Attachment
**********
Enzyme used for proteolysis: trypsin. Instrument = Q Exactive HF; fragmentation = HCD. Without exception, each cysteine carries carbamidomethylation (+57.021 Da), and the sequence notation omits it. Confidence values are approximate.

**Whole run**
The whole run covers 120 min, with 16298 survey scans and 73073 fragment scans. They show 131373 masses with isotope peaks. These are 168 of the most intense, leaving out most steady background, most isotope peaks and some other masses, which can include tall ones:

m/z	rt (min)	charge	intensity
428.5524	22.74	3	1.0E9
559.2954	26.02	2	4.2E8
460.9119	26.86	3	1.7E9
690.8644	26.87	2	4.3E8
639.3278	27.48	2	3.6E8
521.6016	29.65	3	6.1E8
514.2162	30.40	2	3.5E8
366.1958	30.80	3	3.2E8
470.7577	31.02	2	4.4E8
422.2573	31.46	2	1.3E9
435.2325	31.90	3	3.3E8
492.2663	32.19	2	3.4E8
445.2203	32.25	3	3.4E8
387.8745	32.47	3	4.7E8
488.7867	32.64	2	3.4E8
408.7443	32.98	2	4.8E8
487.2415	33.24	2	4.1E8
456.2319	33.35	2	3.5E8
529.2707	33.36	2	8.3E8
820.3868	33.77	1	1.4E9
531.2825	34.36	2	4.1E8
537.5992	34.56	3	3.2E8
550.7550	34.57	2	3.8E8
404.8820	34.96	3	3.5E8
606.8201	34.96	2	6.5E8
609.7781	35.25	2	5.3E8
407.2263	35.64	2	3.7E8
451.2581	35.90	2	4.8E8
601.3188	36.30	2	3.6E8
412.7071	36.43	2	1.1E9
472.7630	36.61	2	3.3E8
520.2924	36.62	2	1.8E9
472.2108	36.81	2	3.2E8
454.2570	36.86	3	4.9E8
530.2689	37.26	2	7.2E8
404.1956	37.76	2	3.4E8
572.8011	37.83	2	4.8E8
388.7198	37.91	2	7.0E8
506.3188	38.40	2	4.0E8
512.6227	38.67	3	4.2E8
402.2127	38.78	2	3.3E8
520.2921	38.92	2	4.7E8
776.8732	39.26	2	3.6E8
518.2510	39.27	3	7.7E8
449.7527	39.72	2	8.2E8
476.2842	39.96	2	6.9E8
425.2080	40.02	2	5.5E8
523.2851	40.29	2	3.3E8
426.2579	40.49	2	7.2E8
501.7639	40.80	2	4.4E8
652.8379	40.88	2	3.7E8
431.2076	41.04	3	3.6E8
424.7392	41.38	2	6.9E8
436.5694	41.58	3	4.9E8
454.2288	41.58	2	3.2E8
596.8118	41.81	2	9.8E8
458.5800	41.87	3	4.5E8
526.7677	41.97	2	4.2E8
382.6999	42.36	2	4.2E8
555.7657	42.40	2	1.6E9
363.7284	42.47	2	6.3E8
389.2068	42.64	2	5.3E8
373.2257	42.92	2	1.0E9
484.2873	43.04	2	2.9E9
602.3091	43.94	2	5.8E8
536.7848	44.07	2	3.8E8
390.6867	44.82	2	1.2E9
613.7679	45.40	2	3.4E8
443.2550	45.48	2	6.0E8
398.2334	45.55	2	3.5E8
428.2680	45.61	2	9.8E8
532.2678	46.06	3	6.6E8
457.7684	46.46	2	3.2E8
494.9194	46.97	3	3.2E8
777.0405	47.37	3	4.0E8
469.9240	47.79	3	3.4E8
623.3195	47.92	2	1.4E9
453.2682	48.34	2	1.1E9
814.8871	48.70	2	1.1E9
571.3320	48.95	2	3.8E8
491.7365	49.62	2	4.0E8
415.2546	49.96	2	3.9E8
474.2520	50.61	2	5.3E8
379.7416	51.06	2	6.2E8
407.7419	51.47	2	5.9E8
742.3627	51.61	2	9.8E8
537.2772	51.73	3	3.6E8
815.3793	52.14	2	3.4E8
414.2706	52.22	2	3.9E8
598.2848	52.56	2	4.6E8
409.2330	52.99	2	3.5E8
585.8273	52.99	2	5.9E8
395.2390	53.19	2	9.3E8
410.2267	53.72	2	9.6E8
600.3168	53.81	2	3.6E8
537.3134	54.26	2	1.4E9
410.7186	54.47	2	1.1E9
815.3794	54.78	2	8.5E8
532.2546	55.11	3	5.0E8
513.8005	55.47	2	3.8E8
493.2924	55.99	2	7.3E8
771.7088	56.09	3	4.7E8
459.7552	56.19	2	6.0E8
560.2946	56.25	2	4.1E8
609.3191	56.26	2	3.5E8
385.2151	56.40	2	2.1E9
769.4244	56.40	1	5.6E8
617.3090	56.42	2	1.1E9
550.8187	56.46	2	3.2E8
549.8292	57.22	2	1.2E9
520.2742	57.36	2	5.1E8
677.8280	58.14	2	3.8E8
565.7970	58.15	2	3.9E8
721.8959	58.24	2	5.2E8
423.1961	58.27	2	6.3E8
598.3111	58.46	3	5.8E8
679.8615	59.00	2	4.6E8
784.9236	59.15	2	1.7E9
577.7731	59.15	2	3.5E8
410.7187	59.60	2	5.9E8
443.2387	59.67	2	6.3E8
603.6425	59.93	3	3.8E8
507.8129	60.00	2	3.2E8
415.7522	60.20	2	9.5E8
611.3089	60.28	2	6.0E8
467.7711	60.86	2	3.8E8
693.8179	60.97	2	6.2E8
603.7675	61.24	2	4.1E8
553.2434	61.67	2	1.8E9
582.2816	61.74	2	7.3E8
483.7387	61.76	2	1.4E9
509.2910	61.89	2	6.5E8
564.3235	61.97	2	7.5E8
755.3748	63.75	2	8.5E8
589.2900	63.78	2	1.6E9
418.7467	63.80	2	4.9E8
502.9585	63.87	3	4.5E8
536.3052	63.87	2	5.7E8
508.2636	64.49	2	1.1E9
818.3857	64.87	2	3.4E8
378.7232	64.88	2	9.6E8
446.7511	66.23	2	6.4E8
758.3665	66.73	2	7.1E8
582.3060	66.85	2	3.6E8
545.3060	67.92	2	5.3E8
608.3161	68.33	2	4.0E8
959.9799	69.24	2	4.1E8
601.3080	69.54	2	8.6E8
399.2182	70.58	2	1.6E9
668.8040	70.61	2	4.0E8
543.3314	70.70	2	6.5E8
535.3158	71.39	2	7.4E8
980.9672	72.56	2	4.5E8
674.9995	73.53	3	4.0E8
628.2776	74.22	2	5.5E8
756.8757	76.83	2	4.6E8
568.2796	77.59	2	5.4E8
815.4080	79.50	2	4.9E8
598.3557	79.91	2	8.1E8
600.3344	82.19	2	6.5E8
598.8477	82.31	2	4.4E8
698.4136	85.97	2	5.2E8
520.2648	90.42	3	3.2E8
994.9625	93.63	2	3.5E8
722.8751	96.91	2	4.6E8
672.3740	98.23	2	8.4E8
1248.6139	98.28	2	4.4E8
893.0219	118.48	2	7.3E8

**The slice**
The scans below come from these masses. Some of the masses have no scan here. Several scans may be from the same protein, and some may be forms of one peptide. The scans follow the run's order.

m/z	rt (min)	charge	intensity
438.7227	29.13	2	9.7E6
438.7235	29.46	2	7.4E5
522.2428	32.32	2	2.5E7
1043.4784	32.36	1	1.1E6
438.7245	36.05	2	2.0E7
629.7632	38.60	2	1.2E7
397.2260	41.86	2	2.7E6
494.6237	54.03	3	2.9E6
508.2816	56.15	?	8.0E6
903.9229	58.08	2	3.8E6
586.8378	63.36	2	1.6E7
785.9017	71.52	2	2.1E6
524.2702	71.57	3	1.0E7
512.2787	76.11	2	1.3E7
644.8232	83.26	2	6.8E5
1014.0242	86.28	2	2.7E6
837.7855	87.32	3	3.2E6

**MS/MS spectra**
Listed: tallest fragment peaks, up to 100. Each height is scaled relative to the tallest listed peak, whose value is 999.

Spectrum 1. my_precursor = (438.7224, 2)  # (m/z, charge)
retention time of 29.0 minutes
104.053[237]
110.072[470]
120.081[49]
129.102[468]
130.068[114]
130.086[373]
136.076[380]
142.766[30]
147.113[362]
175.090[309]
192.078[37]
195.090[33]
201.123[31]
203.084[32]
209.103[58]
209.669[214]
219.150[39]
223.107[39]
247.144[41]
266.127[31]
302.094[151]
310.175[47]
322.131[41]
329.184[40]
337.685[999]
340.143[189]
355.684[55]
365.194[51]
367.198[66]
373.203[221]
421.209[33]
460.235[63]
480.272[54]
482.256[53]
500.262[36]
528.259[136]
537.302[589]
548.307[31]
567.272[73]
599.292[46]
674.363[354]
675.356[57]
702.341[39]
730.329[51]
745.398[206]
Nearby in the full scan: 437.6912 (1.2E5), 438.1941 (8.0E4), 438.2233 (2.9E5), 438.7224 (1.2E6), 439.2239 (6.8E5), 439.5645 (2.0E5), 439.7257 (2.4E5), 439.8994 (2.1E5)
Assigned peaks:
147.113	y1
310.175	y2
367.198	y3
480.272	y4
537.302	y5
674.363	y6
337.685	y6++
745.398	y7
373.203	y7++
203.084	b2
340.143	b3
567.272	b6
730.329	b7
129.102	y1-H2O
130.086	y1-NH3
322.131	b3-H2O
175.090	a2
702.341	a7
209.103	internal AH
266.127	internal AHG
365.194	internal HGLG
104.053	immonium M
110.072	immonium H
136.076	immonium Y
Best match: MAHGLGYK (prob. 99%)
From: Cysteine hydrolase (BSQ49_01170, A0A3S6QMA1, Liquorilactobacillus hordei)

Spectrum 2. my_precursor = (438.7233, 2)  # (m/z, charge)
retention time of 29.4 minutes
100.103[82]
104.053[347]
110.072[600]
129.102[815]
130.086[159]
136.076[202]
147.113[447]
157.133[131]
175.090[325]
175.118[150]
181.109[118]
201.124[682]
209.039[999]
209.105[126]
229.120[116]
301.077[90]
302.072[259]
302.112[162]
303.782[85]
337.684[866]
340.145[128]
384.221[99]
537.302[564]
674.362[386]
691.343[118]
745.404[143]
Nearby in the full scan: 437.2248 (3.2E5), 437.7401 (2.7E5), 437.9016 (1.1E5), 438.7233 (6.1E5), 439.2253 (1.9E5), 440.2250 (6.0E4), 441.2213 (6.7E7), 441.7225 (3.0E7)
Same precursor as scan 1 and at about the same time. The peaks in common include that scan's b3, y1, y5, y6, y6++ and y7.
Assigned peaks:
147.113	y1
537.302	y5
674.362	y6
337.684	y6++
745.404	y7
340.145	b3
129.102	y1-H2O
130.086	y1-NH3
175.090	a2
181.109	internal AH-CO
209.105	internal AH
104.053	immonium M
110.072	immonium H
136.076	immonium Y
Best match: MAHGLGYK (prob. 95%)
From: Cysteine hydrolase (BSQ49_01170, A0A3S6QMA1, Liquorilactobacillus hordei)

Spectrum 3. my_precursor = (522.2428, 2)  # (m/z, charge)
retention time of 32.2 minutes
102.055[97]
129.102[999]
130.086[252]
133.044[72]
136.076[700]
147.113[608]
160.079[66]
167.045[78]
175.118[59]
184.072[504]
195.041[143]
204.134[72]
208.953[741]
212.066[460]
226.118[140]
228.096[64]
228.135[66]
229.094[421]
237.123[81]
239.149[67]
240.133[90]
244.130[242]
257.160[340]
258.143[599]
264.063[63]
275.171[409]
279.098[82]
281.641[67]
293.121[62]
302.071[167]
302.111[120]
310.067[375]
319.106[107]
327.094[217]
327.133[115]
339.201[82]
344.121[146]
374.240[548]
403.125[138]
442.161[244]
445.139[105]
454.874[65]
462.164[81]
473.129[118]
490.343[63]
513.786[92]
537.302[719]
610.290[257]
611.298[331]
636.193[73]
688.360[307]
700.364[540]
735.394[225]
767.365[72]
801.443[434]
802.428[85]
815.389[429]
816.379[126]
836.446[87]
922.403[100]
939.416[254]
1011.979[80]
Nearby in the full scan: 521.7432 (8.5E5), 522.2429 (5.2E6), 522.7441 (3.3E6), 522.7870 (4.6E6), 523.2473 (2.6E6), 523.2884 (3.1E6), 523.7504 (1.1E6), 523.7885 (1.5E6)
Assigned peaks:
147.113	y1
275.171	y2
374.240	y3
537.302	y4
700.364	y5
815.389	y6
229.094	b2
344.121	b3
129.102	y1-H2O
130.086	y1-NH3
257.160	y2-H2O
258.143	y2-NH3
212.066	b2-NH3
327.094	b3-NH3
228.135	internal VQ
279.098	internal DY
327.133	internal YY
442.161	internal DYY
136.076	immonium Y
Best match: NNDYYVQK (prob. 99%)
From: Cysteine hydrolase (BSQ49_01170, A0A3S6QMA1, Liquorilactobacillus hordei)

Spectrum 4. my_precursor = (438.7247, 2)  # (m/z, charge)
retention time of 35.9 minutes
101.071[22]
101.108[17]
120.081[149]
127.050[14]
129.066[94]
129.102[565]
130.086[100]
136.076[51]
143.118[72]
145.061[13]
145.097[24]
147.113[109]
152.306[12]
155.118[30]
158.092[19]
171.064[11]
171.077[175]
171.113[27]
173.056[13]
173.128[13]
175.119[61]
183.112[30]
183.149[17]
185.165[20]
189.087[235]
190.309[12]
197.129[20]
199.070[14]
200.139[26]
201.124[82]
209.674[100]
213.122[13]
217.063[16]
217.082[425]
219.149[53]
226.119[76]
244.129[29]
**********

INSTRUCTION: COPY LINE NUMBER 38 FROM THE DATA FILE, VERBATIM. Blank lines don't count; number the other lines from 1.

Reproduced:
454.2570	36.86	3	4.9E8